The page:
If a master craftsman makes a chair it will also conform to the general shape, it may or may not be comfortable. I think it  would almost certainly be more pleasing to the hand and eye and definitely more desirable as an indicator of the owner’s status and discernment. It might however be no better or even worse than the rough one as far as utility goes.

You can with a bit of thought quantify the different qualities that could be embodied in this common object.

  1. Utility. You must be able to sit on it. If a Dadaist adds spikes to the seat then it is no longer a chair.
  2. Quality of materials. A chair can be made of cheap stuff or of valuable stuff. Gold or withies.
  3. Individuality of making. It can be made in a factory, or even nowadays with almost no human hand at all in vast numbers. It can be made by the hand of one individual, or several, or many.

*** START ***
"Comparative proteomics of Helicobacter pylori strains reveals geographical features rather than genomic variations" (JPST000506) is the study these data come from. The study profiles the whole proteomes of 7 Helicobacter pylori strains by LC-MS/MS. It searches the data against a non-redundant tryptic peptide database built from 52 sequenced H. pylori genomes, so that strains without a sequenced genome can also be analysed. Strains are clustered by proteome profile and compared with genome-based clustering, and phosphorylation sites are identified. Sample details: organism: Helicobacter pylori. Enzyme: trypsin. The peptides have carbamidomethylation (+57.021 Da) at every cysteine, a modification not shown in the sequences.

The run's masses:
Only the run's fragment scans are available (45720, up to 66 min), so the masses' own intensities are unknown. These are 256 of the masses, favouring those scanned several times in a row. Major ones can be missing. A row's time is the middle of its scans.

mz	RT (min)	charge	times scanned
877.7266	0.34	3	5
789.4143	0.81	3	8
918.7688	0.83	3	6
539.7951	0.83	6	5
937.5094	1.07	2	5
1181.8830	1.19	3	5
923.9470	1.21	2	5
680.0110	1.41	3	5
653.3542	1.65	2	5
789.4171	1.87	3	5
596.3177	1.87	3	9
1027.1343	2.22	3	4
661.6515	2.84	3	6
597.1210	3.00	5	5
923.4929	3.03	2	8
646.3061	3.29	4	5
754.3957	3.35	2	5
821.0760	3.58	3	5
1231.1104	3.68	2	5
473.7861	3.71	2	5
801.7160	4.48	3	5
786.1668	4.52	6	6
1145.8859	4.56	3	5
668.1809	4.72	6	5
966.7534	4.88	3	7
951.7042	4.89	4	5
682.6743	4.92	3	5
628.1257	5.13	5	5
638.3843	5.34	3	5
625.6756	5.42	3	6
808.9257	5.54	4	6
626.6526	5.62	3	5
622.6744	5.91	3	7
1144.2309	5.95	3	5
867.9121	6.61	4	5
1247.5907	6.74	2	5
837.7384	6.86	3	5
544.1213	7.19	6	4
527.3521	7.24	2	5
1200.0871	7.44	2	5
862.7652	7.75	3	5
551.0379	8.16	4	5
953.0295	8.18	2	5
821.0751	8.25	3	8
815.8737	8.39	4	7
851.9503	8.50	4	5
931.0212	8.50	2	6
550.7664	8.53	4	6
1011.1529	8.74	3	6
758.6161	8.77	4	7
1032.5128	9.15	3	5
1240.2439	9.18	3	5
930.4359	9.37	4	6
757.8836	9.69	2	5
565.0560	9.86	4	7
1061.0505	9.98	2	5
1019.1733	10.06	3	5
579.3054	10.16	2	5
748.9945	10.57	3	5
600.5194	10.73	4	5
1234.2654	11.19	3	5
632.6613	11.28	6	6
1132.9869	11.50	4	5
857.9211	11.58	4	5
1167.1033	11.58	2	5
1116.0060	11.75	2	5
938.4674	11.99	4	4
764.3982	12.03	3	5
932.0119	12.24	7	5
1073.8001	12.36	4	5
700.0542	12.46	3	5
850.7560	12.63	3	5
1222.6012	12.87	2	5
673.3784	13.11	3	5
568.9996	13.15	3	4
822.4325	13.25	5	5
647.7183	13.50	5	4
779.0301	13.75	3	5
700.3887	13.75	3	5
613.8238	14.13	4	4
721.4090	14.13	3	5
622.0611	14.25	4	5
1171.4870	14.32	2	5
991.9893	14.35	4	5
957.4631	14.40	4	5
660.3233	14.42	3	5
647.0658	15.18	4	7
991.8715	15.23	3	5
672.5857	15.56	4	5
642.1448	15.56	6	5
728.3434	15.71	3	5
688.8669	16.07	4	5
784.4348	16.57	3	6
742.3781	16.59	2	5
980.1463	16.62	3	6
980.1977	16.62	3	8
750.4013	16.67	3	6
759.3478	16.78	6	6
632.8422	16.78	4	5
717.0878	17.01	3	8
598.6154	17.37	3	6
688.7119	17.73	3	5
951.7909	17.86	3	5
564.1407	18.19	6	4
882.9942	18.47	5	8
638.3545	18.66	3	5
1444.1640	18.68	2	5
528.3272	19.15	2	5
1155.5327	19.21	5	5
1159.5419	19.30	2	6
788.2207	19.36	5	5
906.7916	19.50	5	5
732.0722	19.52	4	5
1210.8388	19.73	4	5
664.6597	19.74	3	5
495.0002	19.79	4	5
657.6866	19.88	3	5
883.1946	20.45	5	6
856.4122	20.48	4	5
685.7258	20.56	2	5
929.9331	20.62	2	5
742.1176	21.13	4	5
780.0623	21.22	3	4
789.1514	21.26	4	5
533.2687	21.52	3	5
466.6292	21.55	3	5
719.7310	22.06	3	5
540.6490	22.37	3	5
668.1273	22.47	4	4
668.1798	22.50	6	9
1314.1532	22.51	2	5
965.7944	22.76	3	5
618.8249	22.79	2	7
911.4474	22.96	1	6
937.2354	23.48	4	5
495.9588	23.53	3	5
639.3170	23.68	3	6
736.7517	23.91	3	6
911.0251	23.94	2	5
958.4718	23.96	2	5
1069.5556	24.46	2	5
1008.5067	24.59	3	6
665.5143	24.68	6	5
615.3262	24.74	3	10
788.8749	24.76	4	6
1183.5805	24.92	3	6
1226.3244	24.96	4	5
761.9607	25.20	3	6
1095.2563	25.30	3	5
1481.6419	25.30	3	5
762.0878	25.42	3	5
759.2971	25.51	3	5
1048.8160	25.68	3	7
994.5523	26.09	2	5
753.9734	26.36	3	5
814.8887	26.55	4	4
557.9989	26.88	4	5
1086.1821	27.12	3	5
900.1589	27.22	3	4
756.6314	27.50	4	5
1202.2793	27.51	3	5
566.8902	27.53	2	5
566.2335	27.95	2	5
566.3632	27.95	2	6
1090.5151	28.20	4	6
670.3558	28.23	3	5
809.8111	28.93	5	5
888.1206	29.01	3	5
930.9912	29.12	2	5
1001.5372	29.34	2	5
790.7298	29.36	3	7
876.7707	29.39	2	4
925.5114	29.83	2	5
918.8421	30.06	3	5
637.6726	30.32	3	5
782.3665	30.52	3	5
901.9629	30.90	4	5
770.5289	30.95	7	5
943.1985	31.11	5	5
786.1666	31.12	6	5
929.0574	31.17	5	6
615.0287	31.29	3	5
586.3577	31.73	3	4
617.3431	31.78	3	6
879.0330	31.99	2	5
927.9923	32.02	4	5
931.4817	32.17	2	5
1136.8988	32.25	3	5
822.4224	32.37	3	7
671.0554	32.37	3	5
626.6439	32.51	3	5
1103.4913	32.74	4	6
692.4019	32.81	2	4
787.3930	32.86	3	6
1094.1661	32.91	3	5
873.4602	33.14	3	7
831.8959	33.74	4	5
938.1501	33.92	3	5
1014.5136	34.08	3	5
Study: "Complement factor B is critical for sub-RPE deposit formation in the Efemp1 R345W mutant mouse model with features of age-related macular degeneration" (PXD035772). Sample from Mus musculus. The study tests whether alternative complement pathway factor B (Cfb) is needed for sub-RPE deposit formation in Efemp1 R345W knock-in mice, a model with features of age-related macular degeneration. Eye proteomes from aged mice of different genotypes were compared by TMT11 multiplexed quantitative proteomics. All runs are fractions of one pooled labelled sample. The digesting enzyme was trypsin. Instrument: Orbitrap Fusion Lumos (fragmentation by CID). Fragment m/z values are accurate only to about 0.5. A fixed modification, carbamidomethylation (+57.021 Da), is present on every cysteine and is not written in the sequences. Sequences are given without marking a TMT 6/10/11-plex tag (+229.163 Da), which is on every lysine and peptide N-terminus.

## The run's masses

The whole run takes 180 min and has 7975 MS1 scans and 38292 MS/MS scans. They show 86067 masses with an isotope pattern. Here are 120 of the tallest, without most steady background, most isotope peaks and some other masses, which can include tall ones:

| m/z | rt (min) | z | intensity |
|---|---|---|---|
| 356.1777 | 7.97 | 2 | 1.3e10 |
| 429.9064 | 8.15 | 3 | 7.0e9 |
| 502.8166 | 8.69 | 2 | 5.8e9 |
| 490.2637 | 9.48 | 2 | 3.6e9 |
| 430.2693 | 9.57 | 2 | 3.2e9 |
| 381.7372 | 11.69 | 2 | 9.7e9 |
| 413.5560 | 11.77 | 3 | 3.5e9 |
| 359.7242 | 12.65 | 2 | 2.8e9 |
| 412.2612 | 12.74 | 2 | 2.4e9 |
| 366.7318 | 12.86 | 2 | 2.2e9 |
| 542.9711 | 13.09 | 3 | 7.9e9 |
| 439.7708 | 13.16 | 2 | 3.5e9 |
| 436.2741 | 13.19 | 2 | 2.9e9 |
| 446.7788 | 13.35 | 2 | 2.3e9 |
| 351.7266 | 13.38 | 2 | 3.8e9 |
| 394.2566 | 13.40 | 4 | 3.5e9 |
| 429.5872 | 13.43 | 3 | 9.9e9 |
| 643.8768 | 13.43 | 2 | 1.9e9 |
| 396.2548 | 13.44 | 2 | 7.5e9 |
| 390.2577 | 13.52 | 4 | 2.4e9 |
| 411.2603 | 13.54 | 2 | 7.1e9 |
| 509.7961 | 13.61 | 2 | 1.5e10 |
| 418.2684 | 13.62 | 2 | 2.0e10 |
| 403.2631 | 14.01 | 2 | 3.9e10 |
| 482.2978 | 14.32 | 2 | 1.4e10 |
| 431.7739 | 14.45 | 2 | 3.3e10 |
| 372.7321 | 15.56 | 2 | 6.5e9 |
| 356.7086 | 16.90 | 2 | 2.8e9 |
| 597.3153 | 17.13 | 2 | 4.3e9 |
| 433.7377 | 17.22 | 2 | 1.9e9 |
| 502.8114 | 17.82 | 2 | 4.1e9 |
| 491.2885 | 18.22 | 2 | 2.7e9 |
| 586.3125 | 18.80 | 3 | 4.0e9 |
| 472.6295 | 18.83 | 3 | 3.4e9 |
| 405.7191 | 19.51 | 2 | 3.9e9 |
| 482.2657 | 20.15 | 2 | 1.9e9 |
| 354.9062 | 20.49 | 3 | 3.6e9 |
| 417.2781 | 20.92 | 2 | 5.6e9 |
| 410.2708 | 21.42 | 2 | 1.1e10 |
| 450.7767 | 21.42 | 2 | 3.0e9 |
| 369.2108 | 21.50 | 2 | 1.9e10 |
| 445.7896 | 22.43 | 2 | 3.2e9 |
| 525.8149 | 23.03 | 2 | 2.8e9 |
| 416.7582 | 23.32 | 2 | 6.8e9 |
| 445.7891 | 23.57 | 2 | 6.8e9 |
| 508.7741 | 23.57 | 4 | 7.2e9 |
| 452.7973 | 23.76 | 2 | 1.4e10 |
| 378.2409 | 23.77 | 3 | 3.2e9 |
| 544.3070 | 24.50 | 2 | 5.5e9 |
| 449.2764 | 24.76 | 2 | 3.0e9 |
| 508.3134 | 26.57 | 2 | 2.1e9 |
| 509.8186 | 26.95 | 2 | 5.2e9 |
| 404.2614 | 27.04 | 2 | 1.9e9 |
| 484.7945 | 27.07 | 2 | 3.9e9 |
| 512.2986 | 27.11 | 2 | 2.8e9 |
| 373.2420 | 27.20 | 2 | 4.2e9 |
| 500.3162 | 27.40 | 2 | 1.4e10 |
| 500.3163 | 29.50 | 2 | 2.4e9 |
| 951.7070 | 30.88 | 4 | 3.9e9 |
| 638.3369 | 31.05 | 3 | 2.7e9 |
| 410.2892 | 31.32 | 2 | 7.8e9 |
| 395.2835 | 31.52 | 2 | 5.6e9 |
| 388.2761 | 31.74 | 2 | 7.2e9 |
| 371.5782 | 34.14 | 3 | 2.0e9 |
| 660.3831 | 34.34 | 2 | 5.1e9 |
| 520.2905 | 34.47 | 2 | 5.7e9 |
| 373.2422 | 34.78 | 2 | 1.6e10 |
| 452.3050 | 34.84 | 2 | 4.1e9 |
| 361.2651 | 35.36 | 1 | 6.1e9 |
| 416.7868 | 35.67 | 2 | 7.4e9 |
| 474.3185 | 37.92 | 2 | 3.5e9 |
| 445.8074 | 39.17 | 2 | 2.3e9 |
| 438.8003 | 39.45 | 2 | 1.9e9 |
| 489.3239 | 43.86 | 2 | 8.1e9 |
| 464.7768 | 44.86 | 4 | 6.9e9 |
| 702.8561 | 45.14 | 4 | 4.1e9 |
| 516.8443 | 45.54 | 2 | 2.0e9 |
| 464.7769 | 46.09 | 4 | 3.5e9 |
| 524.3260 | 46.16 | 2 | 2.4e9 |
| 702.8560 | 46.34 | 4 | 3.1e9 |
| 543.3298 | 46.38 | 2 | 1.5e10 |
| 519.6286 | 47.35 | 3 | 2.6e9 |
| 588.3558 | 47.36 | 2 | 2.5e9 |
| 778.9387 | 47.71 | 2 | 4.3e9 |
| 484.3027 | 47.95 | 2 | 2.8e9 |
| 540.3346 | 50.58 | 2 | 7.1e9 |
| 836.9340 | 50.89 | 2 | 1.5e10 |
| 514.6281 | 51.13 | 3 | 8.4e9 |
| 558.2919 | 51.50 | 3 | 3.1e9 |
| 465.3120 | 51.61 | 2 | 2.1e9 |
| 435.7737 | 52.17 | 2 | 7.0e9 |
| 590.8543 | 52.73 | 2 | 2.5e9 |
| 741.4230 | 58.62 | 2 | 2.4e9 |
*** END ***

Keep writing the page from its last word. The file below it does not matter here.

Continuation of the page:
4. Quality of making. A person with no skill might knock one up, or a skilled bodger might turn the parts to one. A CNC machine might dice up wood into chair parts or one of Thomas Chippendale’s craftsmen might hand carve the elements to an elegant plan.
  5. History. It might have been made, owned or sat upon by someone of note. It might be rare, only a few having been made.
  6. Design, decoration, elegance and other aesthetic considerations.
  7. Value. this might depend on all of the above. As well as rarity and state of repair.

Looking at the list above you can see any specific chair might have more or less of any of the above qualities. The summation of these attributes might all contribute to the desirability or otherwise of the chair. They are all, after no 1, add ons to the basic chairness, things that are not necessary for its basic usage.